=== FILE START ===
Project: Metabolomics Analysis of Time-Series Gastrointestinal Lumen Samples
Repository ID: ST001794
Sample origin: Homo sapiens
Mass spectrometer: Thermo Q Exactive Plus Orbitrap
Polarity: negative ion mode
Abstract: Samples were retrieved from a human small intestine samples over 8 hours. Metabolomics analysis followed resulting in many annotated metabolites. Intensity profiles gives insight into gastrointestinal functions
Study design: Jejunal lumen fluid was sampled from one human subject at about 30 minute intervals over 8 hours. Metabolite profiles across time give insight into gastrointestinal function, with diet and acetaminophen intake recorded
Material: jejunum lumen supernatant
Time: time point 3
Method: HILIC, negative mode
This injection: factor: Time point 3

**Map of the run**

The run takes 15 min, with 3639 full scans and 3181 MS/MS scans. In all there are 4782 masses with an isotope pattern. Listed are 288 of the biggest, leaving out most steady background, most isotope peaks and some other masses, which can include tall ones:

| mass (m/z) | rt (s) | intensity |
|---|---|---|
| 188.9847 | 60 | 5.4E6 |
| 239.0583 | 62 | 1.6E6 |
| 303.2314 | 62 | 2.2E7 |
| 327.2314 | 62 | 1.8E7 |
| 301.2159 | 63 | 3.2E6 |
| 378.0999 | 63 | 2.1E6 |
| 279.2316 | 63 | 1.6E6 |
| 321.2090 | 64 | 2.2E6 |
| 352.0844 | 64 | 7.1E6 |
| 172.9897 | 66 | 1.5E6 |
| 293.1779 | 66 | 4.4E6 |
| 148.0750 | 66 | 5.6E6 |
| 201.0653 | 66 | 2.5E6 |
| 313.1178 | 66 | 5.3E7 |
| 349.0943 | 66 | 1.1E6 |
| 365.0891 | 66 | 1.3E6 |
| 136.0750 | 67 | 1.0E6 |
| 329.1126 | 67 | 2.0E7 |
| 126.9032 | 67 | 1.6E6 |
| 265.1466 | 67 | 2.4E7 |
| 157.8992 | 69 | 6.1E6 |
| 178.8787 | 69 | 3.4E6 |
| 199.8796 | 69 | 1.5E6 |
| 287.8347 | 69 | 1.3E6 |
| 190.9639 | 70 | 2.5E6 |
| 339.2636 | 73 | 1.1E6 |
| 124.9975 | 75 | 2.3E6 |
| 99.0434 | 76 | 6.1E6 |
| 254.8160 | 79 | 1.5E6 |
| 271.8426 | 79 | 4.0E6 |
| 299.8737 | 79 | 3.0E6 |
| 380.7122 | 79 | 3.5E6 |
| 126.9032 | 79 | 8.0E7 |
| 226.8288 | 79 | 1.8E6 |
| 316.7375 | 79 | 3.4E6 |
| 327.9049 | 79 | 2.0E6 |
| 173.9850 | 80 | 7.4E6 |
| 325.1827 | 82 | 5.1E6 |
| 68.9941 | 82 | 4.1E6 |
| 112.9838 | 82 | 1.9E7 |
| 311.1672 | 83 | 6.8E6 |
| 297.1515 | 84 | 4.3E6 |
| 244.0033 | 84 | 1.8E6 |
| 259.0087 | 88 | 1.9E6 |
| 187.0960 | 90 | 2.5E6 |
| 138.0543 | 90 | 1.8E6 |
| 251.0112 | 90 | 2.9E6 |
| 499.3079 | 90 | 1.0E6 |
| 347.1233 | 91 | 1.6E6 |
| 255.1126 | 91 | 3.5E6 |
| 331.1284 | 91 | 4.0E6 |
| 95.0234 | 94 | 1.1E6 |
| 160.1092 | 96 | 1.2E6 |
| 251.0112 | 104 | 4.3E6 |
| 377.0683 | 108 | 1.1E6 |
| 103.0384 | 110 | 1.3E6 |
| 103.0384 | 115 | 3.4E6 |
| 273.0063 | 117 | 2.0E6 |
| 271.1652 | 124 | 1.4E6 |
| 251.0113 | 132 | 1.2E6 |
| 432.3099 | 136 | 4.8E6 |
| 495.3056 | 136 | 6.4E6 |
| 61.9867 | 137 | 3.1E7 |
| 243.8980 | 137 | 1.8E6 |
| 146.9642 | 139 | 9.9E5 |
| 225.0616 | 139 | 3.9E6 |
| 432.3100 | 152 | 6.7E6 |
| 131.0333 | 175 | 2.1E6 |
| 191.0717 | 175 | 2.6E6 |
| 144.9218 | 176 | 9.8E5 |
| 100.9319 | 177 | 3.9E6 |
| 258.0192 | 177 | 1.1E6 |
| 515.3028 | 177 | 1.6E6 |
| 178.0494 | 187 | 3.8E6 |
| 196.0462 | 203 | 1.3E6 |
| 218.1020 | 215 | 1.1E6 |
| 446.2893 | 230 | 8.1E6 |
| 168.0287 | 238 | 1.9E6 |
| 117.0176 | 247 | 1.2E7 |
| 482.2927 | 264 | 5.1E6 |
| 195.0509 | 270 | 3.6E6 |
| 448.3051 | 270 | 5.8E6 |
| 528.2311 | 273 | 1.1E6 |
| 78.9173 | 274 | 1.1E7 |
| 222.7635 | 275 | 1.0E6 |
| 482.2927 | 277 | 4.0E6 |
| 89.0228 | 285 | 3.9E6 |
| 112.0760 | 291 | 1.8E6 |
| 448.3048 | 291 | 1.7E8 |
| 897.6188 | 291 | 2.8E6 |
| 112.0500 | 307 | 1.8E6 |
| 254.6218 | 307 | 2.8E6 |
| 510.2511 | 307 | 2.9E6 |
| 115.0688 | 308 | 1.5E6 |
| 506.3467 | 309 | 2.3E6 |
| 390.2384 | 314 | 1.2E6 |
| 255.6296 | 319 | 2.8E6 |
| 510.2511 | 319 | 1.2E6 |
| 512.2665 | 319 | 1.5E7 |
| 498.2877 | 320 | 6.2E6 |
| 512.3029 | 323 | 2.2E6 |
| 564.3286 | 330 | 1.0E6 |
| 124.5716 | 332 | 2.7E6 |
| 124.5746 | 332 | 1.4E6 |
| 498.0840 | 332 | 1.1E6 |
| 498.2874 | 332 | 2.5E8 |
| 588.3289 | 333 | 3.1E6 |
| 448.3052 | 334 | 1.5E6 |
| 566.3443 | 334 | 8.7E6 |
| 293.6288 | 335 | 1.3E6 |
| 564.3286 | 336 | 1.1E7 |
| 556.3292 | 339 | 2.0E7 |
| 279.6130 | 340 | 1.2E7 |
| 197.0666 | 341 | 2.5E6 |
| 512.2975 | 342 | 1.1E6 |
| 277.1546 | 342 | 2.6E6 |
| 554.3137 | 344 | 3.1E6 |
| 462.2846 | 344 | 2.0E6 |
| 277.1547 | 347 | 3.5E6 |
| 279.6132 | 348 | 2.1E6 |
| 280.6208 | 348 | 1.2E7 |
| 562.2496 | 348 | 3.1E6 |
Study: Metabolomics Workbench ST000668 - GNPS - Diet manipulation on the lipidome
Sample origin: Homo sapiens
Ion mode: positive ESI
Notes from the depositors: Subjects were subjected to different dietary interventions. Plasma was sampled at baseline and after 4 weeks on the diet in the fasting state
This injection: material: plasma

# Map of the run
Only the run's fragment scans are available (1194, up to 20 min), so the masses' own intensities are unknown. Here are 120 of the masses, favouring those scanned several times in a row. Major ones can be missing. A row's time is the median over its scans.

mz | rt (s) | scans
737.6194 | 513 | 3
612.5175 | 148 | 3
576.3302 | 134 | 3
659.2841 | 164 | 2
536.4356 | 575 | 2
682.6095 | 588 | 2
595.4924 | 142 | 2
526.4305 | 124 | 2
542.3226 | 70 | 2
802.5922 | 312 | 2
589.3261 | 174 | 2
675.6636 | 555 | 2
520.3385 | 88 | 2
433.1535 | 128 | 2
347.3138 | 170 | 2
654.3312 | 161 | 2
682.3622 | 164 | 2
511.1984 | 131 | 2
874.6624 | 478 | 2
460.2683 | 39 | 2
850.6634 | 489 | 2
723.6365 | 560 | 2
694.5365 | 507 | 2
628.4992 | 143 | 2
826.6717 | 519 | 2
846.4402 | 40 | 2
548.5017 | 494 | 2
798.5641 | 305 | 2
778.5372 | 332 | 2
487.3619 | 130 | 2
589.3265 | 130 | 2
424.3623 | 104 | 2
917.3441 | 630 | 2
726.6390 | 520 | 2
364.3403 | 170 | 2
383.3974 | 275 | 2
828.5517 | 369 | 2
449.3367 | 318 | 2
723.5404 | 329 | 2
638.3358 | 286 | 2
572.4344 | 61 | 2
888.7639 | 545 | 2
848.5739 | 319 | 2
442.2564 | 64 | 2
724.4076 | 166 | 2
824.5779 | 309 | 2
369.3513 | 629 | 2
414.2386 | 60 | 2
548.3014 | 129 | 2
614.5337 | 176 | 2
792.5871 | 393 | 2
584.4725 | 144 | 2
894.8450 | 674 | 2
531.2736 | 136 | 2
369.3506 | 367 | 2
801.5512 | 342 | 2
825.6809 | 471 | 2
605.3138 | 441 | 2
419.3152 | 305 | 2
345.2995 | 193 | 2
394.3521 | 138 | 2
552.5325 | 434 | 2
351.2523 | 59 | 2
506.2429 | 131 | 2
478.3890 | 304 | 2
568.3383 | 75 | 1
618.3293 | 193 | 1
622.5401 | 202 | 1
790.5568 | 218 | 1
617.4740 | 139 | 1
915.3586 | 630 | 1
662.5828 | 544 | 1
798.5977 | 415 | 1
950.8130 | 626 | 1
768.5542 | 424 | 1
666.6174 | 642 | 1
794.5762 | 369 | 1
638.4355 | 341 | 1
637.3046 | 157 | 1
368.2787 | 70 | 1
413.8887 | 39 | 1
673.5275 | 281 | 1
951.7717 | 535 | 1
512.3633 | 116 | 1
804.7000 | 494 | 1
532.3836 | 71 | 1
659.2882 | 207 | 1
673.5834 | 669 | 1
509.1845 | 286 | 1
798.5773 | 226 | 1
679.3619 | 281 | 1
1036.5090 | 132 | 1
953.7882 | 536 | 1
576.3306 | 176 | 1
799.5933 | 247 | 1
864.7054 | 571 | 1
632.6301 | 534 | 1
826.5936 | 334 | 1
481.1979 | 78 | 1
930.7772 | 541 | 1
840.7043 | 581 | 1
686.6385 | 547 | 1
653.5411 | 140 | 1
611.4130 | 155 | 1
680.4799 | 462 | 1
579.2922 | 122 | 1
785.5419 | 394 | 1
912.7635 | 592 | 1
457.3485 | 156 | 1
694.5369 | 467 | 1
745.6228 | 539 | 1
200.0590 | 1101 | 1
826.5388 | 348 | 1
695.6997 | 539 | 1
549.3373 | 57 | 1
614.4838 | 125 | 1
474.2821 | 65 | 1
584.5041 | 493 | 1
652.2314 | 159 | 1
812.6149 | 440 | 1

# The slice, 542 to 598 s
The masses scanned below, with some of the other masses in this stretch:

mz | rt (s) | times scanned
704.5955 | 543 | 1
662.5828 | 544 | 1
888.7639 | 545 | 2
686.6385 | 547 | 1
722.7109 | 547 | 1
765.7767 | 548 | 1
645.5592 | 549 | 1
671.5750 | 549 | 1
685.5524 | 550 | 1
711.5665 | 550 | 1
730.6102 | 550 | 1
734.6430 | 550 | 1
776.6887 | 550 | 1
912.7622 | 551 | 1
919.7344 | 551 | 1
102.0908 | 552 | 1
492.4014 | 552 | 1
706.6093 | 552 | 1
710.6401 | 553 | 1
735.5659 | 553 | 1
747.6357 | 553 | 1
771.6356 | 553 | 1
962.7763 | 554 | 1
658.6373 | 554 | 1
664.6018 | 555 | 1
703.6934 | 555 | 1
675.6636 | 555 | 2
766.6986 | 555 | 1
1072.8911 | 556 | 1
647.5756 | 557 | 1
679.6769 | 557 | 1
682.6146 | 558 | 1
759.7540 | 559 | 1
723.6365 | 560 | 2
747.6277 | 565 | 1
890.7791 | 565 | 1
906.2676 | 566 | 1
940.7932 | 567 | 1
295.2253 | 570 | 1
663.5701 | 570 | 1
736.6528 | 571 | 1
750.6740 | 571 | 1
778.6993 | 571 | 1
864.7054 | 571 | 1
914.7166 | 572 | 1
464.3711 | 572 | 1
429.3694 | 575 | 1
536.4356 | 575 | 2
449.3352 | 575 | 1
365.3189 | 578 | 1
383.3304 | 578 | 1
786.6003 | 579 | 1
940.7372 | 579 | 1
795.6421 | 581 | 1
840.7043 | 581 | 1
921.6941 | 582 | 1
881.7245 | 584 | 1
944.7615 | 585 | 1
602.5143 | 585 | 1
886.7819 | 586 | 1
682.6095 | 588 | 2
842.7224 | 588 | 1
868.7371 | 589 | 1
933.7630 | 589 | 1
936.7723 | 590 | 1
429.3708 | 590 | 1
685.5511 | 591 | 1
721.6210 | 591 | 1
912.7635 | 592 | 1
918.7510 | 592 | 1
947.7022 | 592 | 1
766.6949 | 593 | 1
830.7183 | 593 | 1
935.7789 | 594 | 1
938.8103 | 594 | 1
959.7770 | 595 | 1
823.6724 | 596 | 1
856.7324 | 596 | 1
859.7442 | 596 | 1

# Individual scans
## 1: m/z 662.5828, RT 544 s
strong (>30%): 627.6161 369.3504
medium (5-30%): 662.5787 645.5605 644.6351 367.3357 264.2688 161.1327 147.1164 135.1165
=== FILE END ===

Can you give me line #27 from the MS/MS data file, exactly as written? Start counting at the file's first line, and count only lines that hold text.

| 148.0750 | 66 | 5.6E6 |